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Editorial

I know I complain about cold oceans, but this isn’t what I want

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Oceans are warming at an alarming rate, according to an article on ScienceDaily. In 2018, the oceans were recorded as being the warmest they’ve ever been, as they were in 2017, 2016, and 2015. The Coupled Model Intercomparison Project, Phase 5 (CMIP5), a collaborative effort created at the Lawrence Livermore National Laboratory in California designed to increase knowledge of climate change, calculates that ocean temperatures will rise by 0.78 degrees Celsius before the end of the century, increasing sea levels by 30 centimetres. This, plus glaciers melting at an increasing rate means even higher sea levels.

Since about 93 per cent of extra solar energy trapped by the atmosphere ends up trapped in the oceans, they are heating and rising at an increasing rate, meaning oceanic species are being affected, and the rise in sea level is contributing to coastal flooding, as well as an increase in frequency and strength of tropical storms.

But these aren’t the only problems: increased greenhouse gas emissions leads to changing migration patterns in animals (birds migrate later in the season), changes in dates of plants’ activity (flowers bloom earlier in the season), the atmosphere itself is heating up (causing this lovely ocean heating and glacier melting), and extremes in weather are increasing (occurrences of lightning and hurricanes have increased in the last few years).

So, what can you do about the increase in greenhouse gas emissions? Choose renewable energy, take transit or bike to work/school, consume less items (less items = less packaging making its way into landfills), reduce the amount of meat you’re eating.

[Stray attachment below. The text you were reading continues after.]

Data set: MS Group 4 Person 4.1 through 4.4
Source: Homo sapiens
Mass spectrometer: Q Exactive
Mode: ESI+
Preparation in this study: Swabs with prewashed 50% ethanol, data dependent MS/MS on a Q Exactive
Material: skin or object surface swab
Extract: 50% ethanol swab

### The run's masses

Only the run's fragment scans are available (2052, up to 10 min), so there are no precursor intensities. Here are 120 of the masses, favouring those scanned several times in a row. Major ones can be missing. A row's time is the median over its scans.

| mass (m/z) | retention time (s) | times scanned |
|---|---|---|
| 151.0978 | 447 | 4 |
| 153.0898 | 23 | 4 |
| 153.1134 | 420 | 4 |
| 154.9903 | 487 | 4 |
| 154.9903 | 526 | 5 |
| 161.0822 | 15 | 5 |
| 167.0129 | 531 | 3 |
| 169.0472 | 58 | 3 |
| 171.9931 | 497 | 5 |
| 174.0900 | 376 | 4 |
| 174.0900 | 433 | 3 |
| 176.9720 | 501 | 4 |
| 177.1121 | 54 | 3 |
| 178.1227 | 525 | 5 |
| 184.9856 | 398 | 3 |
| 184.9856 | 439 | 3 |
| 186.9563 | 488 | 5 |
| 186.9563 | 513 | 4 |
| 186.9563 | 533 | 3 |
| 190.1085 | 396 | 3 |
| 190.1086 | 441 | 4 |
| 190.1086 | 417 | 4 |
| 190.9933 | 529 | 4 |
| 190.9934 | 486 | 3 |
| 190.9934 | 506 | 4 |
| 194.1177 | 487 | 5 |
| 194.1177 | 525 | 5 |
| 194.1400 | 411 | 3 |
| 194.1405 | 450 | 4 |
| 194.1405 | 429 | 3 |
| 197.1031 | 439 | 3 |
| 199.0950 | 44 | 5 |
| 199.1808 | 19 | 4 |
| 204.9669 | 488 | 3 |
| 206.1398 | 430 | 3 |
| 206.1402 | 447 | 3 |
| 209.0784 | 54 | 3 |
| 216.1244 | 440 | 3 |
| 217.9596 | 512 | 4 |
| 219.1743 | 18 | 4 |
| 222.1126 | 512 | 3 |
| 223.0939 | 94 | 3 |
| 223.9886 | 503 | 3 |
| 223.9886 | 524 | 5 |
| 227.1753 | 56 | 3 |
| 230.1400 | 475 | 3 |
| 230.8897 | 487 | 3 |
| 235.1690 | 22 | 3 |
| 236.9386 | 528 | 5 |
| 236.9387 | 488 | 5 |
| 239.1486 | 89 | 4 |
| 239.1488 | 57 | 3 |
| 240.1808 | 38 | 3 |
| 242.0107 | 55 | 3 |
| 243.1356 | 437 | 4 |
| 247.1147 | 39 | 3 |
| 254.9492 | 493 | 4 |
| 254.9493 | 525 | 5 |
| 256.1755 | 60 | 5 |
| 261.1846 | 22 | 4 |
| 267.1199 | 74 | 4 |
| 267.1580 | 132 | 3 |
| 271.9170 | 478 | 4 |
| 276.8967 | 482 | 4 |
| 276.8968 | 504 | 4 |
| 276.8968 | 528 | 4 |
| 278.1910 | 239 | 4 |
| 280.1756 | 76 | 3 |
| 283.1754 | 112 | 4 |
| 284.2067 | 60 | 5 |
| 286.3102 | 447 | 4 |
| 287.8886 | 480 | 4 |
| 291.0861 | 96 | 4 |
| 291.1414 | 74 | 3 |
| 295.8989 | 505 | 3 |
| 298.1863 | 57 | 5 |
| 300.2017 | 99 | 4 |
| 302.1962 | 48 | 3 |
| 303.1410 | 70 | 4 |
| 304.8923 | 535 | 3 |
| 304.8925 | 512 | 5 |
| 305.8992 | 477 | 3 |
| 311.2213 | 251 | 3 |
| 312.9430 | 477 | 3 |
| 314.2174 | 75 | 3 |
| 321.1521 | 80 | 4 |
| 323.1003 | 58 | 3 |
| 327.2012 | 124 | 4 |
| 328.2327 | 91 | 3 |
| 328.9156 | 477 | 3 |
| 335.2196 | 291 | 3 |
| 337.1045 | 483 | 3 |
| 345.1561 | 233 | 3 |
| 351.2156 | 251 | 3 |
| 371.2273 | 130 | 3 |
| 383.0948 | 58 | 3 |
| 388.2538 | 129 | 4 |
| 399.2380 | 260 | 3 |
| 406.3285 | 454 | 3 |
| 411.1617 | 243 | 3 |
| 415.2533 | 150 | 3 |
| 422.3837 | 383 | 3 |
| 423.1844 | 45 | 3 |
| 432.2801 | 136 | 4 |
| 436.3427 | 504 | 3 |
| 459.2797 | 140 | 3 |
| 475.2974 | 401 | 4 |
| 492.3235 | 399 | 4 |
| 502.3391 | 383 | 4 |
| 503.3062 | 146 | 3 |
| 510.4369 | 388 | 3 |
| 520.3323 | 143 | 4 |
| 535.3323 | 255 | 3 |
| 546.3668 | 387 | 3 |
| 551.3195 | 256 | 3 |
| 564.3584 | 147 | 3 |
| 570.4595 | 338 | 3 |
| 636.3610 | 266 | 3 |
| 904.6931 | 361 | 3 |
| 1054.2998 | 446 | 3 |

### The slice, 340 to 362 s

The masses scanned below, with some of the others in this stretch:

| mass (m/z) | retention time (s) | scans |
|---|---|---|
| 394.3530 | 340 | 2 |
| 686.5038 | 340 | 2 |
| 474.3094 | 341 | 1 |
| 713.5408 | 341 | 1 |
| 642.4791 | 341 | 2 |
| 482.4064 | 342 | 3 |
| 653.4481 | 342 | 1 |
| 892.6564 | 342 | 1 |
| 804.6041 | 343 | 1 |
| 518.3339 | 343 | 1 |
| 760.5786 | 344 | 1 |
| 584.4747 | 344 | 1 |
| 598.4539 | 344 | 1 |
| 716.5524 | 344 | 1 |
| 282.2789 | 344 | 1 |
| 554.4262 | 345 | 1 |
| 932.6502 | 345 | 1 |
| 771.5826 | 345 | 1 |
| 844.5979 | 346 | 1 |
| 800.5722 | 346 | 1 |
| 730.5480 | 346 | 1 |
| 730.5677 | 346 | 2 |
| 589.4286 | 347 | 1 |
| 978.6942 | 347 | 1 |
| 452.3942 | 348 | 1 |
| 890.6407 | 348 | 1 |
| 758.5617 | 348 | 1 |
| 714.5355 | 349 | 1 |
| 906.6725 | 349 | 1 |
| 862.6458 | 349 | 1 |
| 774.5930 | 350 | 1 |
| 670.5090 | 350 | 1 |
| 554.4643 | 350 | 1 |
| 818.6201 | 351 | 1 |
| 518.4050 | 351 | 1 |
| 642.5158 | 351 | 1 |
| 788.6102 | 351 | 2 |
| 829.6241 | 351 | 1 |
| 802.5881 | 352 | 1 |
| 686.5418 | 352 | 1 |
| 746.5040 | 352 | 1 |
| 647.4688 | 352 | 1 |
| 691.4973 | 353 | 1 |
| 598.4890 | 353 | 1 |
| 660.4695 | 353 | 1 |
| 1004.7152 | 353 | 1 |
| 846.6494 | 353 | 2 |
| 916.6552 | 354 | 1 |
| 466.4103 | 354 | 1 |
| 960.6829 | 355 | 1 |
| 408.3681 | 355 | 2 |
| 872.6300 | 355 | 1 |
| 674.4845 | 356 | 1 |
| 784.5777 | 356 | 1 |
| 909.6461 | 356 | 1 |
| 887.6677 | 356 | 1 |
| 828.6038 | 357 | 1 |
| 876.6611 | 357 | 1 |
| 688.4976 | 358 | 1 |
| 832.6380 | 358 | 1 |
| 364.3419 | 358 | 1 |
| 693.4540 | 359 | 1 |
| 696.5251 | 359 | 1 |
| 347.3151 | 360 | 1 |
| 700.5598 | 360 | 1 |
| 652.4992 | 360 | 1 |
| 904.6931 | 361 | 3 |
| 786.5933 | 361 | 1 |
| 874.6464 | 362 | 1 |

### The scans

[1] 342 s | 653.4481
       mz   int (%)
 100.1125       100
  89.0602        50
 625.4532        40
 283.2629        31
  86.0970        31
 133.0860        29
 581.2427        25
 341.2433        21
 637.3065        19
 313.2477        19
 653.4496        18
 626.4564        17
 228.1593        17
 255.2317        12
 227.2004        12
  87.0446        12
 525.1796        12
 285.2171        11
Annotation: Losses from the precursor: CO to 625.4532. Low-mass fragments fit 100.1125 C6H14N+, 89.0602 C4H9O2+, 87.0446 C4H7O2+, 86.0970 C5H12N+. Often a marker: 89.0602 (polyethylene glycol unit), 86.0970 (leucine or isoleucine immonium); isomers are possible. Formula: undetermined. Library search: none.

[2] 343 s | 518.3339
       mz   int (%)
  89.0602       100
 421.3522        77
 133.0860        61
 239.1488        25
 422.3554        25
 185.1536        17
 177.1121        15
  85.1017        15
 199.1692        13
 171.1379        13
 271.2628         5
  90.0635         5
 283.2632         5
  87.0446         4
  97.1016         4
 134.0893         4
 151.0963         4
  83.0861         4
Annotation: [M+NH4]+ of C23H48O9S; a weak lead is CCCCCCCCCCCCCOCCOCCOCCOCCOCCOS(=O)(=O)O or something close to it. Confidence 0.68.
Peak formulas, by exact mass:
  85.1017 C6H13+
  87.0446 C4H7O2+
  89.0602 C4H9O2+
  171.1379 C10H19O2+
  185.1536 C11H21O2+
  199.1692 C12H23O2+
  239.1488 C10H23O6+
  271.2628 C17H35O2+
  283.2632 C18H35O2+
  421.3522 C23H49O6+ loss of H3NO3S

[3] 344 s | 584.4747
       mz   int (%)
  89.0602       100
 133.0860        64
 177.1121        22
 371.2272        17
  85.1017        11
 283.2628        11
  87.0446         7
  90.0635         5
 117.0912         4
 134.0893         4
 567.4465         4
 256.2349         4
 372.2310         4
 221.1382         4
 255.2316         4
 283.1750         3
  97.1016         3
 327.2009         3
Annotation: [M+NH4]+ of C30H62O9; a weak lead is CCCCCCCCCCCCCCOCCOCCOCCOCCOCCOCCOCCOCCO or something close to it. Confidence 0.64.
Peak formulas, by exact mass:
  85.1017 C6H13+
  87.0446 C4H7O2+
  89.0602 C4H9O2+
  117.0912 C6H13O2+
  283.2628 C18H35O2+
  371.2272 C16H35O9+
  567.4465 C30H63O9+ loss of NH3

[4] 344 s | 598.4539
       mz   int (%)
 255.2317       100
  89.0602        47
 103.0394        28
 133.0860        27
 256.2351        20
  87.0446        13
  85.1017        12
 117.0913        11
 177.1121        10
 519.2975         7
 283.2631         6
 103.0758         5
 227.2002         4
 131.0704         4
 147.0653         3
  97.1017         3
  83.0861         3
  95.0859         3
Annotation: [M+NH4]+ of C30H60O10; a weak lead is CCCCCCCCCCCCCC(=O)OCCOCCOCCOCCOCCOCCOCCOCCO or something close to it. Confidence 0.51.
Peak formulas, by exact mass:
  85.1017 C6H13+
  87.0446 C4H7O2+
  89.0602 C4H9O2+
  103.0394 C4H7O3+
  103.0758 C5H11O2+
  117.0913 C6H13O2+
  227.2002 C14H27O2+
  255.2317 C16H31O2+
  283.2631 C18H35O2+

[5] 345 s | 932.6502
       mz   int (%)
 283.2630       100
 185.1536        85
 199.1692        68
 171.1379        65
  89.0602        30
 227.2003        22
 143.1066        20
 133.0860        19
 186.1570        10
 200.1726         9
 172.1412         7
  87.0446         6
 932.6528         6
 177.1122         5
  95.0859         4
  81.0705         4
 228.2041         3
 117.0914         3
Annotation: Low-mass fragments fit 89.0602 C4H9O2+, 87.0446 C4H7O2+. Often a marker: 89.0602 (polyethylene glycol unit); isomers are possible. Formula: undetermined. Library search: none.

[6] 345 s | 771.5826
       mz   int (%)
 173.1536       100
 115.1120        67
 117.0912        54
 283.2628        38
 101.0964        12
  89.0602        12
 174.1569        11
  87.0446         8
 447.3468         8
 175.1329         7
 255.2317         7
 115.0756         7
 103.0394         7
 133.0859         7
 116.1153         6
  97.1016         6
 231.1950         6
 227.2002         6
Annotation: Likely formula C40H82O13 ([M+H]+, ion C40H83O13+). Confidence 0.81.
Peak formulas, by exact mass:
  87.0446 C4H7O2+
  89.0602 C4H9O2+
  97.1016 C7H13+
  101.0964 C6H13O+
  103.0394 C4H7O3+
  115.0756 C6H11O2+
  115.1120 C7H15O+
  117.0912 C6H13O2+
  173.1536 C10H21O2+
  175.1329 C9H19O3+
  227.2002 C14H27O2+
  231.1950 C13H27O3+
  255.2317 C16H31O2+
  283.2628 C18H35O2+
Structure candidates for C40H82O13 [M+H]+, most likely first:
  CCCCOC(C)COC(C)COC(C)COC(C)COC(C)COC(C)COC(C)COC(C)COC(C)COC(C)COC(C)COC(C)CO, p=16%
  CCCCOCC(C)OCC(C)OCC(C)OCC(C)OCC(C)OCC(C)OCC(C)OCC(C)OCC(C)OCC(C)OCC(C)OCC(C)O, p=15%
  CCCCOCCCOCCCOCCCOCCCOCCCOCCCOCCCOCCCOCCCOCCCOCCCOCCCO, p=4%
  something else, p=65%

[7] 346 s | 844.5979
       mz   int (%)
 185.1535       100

Unfortunately, the problem is that most greenhouse gas emissions come from big companies. According to the CDP Carbon Majors Report 2017, a publication that draws from The Carbon Majors Database (which collects info on greenhouse gas emissions created by companies), they’re tracking 100 fossil fuel companies who, at present, have emitted more than 923 billion tonnes of CO2. Some of the top companies include Suncor, Husky, Petrobas, Chevron, and Lukoil.

Most of the responsibility rests on the shoulders of these companies. So why aren’t they doing anything? Well, they are — sort of. According to an article in the Guardian, 81 per cent of the world’s 500 largest companies have set goals to reduce their emissions. However, what these goals are and how they believe they’ll enact them aren’t clear.

What I find most disheartening about climate change is that we’ve known about our contribution to it for years. According to the Guardian, precise measurements of carbon dioxide were taken in 1958; in the 1960s, computer models of global climate change confirmed that greenhouse gases do affect the climate; in the 1980s, global temperatures began their steady rise; and, as of 2018, 16 out of 17 of the warmest years on record have occurred since 2001.

I don’t understand why it’s taken this long for anyone to realize that, yeah, climate change is very real and very scary. There’s been evidence of it for years, yet only in the past decade or so, when the evidence of it has become too big to ignore, that people start to say “Maybe we should do something about it” when we should have done something a long time ago.

Hindsight is 20/20 and all that, but maybe it’s not too late to turn this around. We can do what we can (go green as much as possible), but it’s the companies that need to step in, cut their losses, and do their part. I don’t know about you, but I don’t want to see my favourite beaches swallowed up because we (society, large companies) took too long to do something about it.

Image: Caleb Campbell/The Cascade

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